• It’s Test Run 15, reference time for 10.25km is 12:21.2 (roughly 49.8kph), Jens is nearly 18sec up which gives the actual 51.007kph. I don’t know how many 10+ km test rides he is doing in one day, but I would expect them to be below anticipated record speed by a small amount, until he gets very close to finalising equipment and position.

  7. trek/Jens know from his power meter his output in different situations but in a Velodrome where conditions are ‘easier’ ie no wind/rain/bad road surface then things can only improve. Cyclefit UK did the training camps in Spain in the Veldrome in (I think) Majorca so he is used to the velodrome and he’s going to get plenty of practice beforehand. It’s ‘only’ any hour so 2 runs a day in a veldrome at eg 45kph with an SRM is going to yield data plus Trek have wind tunnel expertise and are surely going to deliver a great bike. I’d be surprised if he doesn’t at least match the record and I suspect that he has already been near it in rehearsal. It’s a win/win for Trek and Jens whether he beats the record or not. Trek/Shimano get valuable data and Jens gets hero/heroic failure (I suspect the former)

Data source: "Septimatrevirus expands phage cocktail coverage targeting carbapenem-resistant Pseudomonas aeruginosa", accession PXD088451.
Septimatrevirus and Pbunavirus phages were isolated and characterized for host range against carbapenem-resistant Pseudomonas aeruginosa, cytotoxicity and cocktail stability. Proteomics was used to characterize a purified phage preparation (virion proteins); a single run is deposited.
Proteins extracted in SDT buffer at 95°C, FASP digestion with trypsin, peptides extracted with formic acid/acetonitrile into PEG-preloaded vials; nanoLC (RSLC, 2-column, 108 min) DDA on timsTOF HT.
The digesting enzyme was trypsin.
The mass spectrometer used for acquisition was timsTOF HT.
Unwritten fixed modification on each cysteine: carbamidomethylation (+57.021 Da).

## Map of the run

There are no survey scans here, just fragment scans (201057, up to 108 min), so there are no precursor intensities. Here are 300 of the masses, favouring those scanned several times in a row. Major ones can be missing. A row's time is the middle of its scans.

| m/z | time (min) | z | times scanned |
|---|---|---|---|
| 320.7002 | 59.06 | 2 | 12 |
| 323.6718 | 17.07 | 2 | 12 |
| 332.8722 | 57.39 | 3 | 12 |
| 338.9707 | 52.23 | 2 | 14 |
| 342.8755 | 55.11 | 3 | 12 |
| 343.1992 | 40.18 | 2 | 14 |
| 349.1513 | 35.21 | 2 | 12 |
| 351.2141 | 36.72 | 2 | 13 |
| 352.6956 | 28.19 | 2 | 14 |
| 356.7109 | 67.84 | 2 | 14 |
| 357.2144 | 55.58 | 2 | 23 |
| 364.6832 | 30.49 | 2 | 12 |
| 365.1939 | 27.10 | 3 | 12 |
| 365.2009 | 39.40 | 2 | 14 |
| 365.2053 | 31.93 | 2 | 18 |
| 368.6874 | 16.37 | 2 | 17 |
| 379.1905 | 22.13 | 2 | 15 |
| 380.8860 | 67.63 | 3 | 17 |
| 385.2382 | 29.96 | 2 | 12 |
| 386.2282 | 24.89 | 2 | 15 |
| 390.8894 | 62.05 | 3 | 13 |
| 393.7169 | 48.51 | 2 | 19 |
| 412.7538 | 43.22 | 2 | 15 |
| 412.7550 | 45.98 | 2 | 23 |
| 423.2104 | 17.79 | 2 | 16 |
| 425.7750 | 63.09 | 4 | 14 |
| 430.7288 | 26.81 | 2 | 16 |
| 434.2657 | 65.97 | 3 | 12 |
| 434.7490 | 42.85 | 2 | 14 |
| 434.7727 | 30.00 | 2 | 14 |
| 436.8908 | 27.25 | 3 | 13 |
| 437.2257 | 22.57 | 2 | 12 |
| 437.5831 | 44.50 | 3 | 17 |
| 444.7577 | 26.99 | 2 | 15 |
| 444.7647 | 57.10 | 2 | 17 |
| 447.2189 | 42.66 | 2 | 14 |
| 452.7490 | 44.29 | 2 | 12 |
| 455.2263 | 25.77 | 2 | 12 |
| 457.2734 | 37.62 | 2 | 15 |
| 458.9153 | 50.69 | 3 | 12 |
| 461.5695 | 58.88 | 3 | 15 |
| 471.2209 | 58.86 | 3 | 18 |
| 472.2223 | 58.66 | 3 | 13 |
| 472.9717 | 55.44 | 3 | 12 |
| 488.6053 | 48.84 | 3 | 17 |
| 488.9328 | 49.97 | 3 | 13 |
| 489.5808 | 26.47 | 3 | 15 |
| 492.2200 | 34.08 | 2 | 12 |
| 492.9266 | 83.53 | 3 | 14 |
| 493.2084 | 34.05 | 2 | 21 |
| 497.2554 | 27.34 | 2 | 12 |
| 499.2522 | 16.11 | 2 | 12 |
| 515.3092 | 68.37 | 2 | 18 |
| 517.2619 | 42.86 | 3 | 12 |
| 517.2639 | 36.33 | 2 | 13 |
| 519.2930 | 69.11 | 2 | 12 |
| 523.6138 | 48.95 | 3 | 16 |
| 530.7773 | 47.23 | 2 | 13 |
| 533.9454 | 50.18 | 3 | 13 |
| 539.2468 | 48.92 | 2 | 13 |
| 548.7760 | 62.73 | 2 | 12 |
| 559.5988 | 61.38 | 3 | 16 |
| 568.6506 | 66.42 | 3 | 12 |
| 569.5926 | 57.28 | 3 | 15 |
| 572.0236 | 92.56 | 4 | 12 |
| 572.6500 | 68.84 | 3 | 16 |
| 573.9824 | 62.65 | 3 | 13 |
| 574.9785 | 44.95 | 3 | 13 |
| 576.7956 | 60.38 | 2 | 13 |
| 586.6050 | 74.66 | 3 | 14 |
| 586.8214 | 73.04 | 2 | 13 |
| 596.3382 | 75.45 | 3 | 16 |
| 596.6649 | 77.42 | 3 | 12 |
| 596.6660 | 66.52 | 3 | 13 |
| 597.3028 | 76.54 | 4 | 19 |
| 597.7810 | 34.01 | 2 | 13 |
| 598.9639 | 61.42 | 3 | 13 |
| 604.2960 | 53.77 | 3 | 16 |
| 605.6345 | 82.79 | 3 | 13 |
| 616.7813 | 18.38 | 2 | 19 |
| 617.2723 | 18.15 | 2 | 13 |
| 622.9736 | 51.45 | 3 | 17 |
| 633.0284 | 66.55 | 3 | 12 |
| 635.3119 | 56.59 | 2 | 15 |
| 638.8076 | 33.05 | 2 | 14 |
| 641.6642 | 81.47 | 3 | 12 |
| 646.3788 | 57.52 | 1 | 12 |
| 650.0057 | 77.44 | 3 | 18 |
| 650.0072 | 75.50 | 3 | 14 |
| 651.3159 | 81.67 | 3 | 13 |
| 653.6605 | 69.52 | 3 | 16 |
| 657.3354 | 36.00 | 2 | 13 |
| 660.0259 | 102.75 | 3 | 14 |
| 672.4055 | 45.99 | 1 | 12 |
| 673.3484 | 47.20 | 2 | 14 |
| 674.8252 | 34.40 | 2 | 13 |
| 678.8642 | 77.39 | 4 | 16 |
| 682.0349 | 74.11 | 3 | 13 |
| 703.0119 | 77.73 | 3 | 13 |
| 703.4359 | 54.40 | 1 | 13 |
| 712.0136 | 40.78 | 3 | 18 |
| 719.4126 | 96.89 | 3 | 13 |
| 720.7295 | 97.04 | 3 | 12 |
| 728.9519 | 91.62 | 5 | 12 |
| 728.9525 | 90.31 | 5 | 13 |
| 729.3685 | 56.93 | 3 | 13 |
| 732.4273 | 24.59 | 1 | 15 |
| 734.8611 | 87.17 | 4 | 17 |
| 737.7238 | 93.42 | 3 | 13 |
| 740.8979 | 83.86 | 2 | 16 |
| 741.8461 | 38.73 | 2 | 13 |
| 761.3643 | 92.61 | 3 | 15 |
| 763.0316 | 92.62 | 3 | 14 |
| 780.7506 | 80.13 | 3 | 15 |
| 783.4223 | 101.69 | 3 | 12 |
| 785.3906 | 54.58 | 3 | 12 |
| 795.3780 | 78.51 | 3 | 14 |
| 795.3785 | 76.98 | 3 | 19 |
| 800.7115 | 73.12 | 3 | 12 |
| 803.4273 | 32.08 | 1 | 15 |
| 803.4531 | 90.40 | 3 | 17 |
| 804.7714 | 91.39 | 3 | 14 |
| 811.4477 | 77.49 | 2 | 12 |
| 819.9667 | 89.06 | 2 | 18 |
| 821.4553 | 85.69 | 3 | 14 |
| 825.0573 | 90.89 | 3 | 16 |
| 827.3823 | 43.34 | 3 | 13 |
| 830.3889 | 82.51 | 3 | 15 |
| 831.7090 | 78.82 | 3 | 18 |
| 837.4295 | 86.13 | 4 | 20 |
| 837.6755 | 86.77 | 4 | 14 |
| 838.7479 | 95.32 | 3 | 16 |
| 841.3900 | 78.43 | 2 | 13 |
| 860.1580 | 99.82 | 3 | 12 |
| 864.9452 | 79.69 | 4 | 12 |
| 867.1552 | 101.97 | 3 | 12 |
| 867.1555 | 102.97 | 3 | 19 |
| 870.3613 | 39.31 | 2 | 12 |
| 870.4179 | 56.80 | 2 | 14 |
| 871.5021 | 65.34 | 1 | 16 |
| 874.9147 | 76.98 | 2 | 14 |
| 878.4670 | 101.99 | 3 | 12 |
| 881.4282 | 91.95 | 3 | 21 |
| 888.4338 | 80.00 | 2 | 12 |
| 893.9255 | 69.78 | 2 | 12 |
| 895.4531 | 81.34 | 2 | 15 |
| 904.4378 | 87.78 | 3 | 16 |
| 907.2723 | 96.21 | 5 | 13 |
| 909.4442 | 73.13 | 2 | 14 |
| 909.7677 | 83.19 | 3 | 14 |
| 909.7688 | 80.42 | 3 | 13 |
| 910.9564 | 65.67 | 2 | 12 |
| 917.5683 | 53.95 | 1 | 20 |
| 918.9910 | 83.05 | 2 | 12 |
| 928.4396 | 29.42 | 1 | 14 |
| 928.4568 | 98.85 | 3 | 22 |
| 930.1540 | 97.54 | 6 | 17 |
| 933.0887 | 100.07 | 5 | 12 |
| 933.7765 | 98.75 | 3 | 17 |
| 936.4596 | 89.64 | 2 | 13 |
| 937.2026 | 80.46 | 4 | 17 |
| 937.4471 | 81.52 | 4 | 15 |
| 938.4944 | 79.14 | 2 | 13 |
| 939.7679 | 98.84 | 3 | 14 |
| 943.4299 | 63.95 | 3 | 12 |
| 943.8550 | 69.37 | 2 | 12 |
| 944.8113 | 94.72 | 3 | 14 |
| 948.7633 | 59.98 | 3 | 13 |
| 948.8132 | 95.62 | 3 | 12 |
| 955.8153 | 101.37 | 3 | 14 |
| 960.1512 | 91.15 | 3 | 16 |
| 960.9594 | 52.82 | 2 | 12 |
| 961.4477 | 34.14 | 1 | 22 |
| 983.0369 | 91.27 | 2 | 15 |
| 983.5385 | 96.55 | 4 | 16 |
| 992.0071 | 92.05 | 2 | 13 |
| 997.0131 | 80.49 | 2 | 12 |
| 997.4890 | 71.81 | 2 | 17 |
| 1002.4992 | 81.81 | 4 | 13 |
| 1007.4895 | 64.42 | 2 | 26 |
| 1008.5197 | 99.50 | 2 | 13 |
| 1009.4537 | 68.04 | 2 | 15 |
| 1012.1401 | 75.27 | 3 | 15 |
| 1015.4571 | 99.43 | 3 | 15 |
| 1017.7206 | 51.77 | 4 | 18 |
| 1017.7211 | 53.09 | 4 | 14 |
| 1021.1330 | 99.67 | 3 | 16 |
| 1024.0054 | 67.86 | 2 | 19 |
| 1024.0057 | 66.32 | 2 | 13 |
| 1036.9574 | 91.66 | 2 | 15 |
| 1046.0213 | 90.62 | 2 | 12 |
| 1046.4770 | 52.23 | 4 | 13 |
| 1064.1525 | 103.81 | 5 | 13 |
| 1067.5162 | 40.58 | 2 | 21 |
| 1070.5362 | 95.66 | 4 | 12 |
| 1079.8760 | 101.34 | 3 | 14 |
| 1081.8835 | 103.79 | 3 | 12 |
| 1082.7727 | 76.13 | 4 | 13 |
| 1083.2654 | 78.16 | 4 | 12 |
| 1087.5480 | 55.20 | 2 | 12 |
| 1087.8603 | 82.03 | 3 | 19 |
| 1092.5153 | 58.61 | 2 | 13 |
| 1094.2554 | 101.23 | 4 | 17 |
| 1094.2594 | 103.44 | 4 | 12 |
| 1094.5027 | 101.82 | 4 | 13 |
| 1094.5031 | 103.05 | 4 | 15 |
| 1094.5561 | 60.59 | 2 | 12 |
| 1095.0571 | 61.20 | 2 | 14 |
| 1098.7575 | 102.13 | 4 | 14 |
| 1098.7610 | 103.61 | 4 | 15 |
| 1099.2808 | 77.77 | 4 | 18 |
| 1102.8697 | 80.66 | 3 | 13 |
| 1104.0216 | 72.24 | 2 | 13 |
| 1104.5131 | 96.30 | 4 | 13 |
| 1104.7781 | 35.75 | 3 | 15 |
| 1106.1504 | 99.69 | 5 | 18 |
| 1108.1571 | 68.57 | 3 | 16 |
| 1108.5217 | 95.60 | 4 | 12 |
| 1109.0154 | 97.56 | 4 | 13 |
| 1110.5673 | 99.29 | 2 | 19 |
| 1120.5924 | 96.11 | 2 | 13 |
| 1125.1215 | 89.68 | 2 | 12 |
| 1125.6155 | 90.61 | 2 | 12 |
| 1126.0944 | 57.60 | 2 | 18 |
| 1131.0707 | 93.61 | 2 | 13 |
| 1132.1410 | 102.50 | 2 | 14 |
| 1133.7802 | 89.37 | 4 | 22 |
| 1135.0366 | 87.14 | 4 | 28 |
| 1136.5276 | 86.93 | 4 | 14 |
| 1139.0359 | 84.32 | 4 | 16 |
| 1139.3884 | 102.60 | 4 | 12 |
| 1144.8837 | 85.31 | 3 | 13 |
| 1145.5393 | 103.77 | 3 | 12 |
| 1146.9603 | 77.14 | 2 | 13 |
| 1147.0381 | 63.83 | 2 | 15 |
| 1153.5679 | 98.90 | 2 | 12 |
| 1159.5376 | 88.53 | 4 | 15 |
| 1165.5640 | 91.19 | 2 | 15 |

• Really ?

      Pretty harsh toward a guy with less talent than most but because of hard work and perseverance, he succeeded. Probably why the average guy loves him.

      • Matt’s not the only one. Much as I like Voigt in many ways all this ‘the jensie’ branding is a bit annoying.
        Plus, as had been hinted at above, whatever else you admire him for it’s not his clear and unambivalent statements about doping. Not surprising perhaps when you have worked with Riis and Basso and the Schlecks. Not long ago Stuart O’grady would have been given the same benefit of the doubt, for the same reasons, as Voight is.

  8. If you don’t like ol’ Jensie, no one can help you. So what if he dabbled in doping in the 90s? Who didn’t? If you were riding professionally then you would have too. If you don’t believe that, you’re lying to yourself. I love the old guy & I would love to see him hold this record, even if it’s only until Cancellara, Wiggins, or Martin ride it & throw up a 55k mark. For you naysayers & haters, you should wag more & bark less. Go Jensie!!!

    • The sport benefits every time a rider who “dabbled in doping” retires. The fact that there has been no “truth and reconciliation” type process means the doping from that era continues to cause problems in the present, and can do so for decades when those riders go into coaching and management. Jens is a good guy and all, but my attitude towards his his doping is not “so what.”

  9. He’s ridden at the highest level for 20 years so clearly talented and was in the Olympic gold medal (J.Ullrich) team of 2000. He knew about the doping even if he didn’t participate which seems unlikely as he was part of the East German training school then with T-Mobile (I think) and CSC. But he has never been +ve neither has he figured in any stories so he innocent until proved guilty in my eyes. It’s easy to sit on the computer and judge but he has a family to support and he rode in those times doing his job.